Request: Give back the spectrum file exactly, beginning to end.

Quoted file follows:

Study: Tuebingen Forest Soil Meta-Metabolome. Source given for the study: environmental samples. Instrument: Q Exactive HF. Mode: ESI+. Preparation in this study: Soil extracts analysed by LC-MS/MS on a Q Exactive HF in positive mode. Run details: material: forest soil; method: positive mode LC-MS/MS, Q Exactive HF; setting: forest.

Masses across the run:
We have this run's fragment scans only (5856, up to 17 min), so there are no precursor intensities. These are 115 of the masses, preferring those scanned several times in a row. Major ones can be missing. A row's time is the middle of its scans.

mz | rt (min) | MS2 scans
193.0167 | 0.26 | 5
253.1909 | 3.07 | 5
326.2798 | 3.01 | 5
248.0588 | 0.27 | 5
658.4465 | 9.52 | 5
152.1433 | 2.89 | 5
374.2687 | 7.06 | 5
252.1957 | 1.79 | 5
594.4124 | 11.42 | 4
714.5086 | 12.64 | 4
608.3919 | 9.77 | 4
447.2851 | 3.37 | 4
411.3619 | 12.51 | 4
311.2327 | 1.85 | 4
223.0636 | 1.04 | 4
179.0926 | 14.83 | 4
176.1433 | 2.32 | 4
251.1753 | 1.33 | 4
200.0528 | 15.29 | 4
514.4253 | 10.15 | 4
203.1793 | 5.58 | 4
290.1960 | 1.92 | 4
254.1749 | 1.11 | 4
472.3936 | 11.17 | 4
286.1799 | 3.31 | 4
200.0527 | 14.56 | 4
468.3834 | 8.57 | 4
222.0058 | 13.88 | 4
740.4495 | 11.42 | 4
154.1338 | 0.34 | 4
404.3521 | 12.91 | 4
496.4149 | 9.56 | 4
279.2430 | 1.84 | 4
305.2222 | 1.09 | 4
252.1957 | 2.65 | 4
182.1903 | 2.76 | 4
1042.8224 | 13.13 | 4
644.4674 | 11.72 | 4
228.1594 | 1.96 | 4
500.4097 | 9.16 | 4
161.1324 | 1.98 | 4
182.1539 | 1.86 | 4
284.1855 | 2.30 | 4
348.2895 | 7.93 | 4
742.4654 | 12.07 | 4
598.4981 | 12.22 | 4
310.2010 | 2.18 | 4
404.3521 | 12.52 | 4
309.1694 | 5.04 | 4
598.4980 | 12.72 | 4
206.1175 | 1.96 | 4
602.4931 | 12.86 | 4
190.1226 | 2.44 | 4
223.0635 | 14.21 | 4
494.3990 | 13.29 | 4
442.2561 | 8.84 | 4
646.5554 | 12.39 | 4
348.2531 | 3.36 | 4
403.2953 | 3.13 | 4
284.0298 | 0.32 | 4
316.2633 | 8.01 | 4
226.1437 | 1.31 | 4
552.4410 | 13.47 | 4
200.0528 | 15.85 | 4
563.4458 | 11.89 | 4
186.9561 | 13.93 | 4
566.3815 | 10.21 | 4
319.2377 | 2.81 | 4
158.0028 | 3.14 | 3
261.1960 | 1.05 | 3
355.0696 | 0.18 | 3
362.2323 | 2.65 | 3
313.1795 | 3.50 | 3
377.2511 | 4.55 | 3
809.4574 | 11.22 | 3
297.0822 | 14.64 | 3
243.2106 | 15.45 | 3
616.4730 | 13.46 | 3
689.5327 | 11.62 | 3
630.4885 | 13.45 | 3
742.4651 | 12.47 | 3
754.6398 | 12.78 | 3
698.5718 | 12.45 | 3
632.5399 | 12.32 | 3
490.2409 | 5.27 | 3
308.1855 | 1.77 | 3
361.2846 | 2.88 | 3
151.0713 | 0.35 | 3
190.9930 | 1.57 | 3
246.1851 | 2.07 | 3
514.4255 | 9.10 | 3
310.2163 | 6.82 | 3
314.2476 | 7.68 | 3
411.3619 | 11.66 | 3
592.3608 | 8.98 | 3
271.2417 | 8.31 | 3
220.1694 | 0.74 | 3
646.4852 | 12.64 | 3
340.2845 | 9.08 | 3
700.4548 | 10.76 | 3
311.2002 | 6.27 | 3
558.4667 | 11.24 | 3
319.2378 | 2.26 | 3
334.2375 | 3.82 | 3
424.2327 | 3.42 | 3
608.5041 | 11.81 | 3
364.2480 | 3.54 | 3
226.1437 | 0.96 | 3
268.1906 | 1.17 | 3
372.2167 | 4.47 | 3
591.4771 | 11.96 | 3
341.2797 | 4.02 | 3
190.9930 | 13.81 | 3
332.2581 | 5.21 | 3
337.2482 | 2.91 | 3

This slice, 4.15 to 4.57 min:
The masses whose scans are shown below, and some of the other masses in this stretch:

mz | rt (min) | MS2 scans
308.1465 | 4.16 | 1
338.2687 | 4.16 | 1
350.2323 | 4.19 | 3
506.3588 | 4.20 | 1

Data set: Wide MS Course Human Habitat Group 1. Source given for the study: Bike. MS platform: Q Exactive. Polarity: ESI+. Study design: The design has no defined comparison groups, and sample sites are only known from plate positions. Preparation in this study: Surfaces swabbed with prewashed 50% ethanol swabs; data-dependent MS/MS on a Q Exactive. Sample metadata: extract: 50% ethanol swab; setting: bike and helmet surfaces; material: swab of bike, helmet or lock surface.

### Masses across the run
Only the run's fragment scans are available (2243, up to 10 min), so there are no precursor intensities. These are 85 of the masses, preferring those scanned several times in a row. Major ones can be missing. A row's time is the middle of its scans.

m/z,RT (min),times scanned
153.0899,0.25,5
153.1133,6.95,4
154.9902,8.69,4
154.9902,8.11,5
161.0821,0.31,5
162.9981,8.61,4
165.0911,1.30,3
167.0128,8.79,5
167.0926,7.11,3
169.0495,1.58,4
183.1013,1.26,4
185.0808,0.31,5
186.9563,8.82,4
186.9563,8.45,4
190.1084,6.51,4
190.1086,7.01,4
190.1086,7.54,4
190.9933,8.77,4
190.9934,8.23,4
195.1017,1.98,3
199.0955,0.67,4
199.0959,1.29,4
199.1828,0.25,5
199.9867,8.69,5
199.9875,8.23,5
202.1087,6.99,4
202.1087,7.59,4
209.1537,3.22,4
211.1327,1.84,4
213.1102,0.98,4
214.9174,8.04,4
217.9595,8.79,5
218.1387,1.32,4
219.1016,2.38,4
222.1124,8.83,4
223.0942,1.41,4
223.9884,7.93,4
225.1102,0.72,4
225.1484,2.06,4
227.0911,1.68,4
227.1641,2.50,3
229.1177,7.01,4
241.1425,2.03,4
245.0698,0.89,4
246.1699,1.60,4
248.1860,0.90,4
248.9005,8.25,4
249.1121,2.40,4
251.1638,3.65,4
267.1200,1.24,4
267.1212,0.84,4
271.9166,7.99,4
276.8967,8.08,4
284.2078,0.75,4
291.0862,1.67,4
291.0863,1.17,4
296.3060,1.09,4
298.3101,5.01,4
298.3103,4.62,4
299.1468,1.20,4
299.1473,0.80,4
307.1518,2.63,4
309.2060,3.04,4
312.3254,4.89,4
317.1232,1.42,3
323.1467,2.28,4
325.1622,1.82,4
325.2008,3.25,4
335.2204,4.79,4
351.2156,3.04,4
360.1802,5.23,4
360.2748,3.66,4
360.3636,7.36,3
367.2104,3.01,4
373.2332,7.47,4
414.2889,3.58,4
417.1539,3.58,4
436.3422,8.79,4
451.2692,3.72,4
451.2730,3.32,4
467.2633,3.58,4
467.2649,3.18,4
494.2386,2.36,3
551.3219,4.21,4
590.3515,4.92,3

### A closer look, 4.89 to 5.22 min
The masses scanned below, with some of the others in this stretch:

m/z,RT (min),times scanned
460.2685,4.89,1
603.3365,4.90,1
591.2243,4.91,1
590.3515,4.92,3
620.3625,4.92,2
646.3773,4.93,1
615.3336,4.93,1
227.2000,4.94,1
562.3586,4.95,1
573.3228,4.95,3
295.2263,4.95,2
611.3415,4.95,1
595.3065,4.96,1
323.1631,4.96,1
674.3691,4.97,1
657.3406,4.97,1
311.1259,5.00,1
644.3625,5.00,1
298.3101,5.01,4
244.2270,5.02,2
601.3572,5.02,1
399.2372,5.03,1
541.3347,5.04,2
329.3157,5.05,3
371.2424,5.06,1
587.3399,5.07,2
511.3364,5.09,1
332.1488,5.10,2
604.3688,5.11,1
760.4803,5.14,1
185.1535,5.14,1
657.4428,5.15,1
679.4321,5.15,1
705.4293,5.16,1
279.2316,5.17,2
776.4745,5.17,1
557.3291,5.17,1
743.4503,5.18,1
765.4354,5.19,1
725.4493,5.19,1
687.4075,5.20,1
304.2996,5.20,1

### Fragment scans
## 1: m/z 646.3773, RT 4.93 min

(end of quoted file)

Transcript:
Study: Tuebingen Forest Soil Meta-Metabolome. Source given for the study: environmental samples. Instrument: Q Exactive HF. Mode: ESI+. Preparation in this study: Soil extracts analysed by LC-MS/MS on a Q Exactive HF in positive mode. Run details: material: forest soil; method: positive mode LC-MS/MS, Q Exactive HF; setting: forest.

Masses across the run:
We have this run's fragment scans only (5856, up to 17 min), so there are no precursor intensities. These are 115 of the masses, preferring those scanned several times in a row. Major ones can be missing. A row's time is the middle of its scans.

mz | rt (min) | MS2 scans
193.0167 | 0.26 | 5
253.1909 | 3.07 | 5
326.2798 | 3.01 | 5
248.0588 | 0.27 | 5
658.4465 | 9.52 | 5
152.1433 | 2.89 | 5
374.2687 | 7.06 | 5
252.1957 | 1.79 | 5
594.4124 | 11.42 | 4
714.5086 | 12.64 | 4
608.3919 | 9.77 | 4
447.2851 | 3.37 | 4
411.3619 | 12.51 | 4
311.2327 | 1.85 | 4
223.0636 | 1.04 | 4
179.0926 | 14.83 | 4
176.1433 | 2.32 | 4
251.1753 | 1.33 | 4
200.0528 | 15.29 | 4
514.4253 | 10.15 | 4
203.1793 | 5.58 | 4
290.1960 | 1.92 | 4
254.1749 | 1.11 | 4
472.3936 | 11.17 | 4
286.1799 | 3.31 | 4
200.0527 | 14.56 | 4
468.3834 | 8.57 | 4
222.0058 | 13.88 | 4
740.4495 | 11.42 | 4
154.1338 | 0.34 | 4
404.3521 | 12.91 | 4
496.4149 | 9.56 | 4
279.2430 | 1.84 | 4
305.2222 | 1.09 | 4
252.1957 | 2.65 | 4
182.1903 | 2.76 | 4
1042.8224 | 13.13 | 4
644.4674 | 11.72 | 4
228.1594 | 1.96 | 4
500.4097 | 9.16 | 4
161.1324 | 1.98 | 4
182.1539 | 1.86 | 4
284.1855 | 2.30 | 4
348.2895 | 7.93 | 4
742.4654 | 12.07 | 4
598.4981 | 12.22 | 4
310.2010 | 2.18 | 4
404.3521 | 12.52 | 4
309.1694 | 5.04 | 4
598.4980 | 12.72 | 4
206.1175 | 1.96 | 4
602.4931 | 12.86 | 4
190.1226 | 2.44 | 4
223.0635 | 14.21 | 4
494.3990 | 13.29 | 4
442.2561 | 8.84 | 4
646.5554 | 12.39 | 4
348.2531 | 3.36 | 4
403.2953 | 3.13 | 4
284.0298 | 0.32 | 4
316.2633 | 8.01 | 4
226.1437 | 1.31 | 4
552.4410 | 13.47 | 4
200.0528 | 15.85 | 4
563.4458 | 11.89 | 4
186.9561 | 13.93 | 4
566.3815 | 10.21 | 4
319.2377 | 2.81 | 4
158.0028 | 3.14 | 3
261.1960 | 1.05 | 3
355.0696 | 0.18 | 3
362.2323 | 2.65 | 3
313.1795 | 3.50 | 3
377.2511 | 4.55 | 3
809.4574 | 11.22 | 3
297.0822 | 14.64 | 3
243.2106 | 15.45 | 3
616.4730 | 13.46 | 3
689.5327 | 11.62 | 3
630.4885 | 13.45 | 3
742.4651 | 12.47 | 3
754.6398 | 12.78 | 3
698.5718 | 12.45 | 3
632.5399 | 12.32 | 3
490.2409 | 5.27 | 3
308.1855 | 1.77 | 3
361.2846 | 2.88 | 3
151.0713 | 0.35 | 3
190.9930 | 1.57 | 3
246.1851 | 2.07 | 3
514.4255 | 9.10 | 3
310.2163 | 6.82 | 3
314.2476 | 7.68 | 3
411.3619 | 11.66 | 3
592.3608 | 8.98 | 3
271.2417 | 8.31 | 3
220.1694 | 0.74 | 3
646.4852 | 12.64 | 3
340.2845 | 9.08 | 3
700.4548 | 10.76 | 3
311.2002 | 6.27 | 3
558.4667 | 11.24 | 3
319.2378 | 2.26 | 3
334.2375 | 3.82 | 3
424.2327 | 3.42 | 3
608.5041 | 11.81 | 3
364.2480 | 3.54 | 3
226.1437 | 0.96 | 3
268.1906 | 1.17 | 3
372.2167 | 4.47 | 3
591.4771 | 11.96 | 3
341.2797 | 4.02 | 3
190.9930 | 13.81 | 3
332.2581 | 5.21 | 3
337.2482 | 2.91 | 3

This slice, 4.15 to 4.57 min:
The masses whose scans are shown below, and some of the other masses in this stretch:

mz | rt (min) | MS2 scans
308.1465 | 4.16 | 1
338.2687 | 4.16 | 1
350.2323 | 4.19 | 3
506.3588 | 4.20 | 1

Data set: Wide MS Course Human Habitat Group 1. Source given for the study: Bike. MS platform: Q Exactive. Polarity: ESI+. Study design: The design has no defined comparison groups, and sample sites are only known from plate positions. Preparation in this study: Surfaces swabbed with prewashed 50% ethanol swabs; data-dependent MS/MS on a Q Exactive. Sample metadata: extract: 50% ethanol swab; setting: bike and helmet surfaces; material: swab of bike, helmet or lock surface.

### Masses across the run
Only the run's fragment scans are available (2243, up to 10 min), so there are no precursor intensities. These are 85 of the masses, preferring those scanned several times in a row. Major ones can be missing. A row's time is the middle of its scans.

m/z,RT (min),times scanned
153.0899,0.25,5
153.1133,6.95,4
154.9902,8.69,4
154.9902,8.11,5
161.0821,0.31,5
162.9981,8.61,4
165.0911,1.30,3
167.0128,8.79,5
167.0926,7.11,3
169.0495,1.58,4
183.1013,1.26,4
185.0808,0.31,5
186.9563,8.82,4
186.9563,8.45,4
190.1084,6.51,4
190.1086,7.01,4
190.1086,7.54,4
190.9933,8.77,4
190.9934,8.23,4
195.1017,1.98,3
199.0955,0.67,4
199.0959,1.29,4
199.1828,0.25,5
199.9867,8.69,5
199.9875,8.23,5
202.1087,6.99,4
202.1087,7.59,4
209.1537,3.22,4
211.1327,1.84,4
213.1102,0.98,4
214.9174,8.04,4
217.9595,8.79,5
218.1387,1.32,4
219.1016,2.38,4
222.1124,8.83,4
223.0942,1.41,4
223.9884,7.93,4
225.1102,0.72,4
225.1484,2.06,4
227.0911,1.68,4
227.1641,2.50,3
229.1177,7.01,4
241.1425,2.03,4
245.0698,0.89,4
246.1699,1.60,4
248.1860,0.90,4
248.9005,8.25,4
249.1121,2.40,4
251.1638,3.65,4
267.1200,1.24,4
267.1212,0.84,4
271.9166,7.99,4
276.8967,8.08,4
284.2078,0.75,4
291.0862,1.67,4
291.0863,1.17,4
296.3060,1.09,4
298.3101,5.01,4
298.3103,4.62,4
299.1468,1.20,4
299.1473,0.80,4
307.1518,2.63,4
309.2060,3.04,4
312.3254,4.89,4
317.1232,1.42,3
323.1467,2.28,4
325.1622,1.82,4
325.2008,3.25,4
335.2204,4.79,4
351.2156,3.04,4
360.1802,5.23,4
360.2748,3.66,4
360.3636,7.36,3
367.2104,3.01,4
373.2332,7.47,4
414.2889,3.58,4
417.1539,3.58,4
436.3422,8.79,4
451.2692,3.72,4
451.2730,3.32,4
467.2633,3.58,4
467.2649,3.18,4
494.2386,2.36,3
551.3219,4.21,4
590.3515,4.92,3

### A closer look, 4.89 to 5.22 min
The masses scanned below, with some of the others in this stretch:

m/z,RT (min),times scanned
460.2685,4.89,1
603.3365,4.90,1
591.2243,4.91,1
590.3515,4.92,3
620.3625,4.92,2
646.3773,4.93,1
615.3336,4.93,1
227.2000,4.94,1
562.3586,4.95,1
573.3228,4.95,3
295.2263,4.95,2
611.3415,4.95,1
595.3065,4.96,1
323.1631,4.96,1
674.3691,4.97,1
657.3406,4.97,1
311.1259,5.00,1
644.3625,5.00,1
298.3101,5.01,4
244.2270,5.02,2
601.3572,5.02,1
399.2372,5.03,1
541.3347,5.04,2
329.3157,5.05,3
371.2424,5.06,1
587.3399,5.07,2
511.3364,5.09,1
332.1488,5.10,2
604.3688,5.11,1
760.4803,5.14,1
185.1535,5.14,1
657.4428,5.15,1
679.4321,5.15,1
705.4293,5.16,1
279.2316,5.17,2
776.4745,5.17,1
557.3291,5.17,1
743.4503,5.18,1
765.4354,5.19,1
725.4493,5.19,1
687.4075,5.20,1
304.2996,5.20,1

### Fragment scans
## 1: m/z 646.3773, RT 4.93 min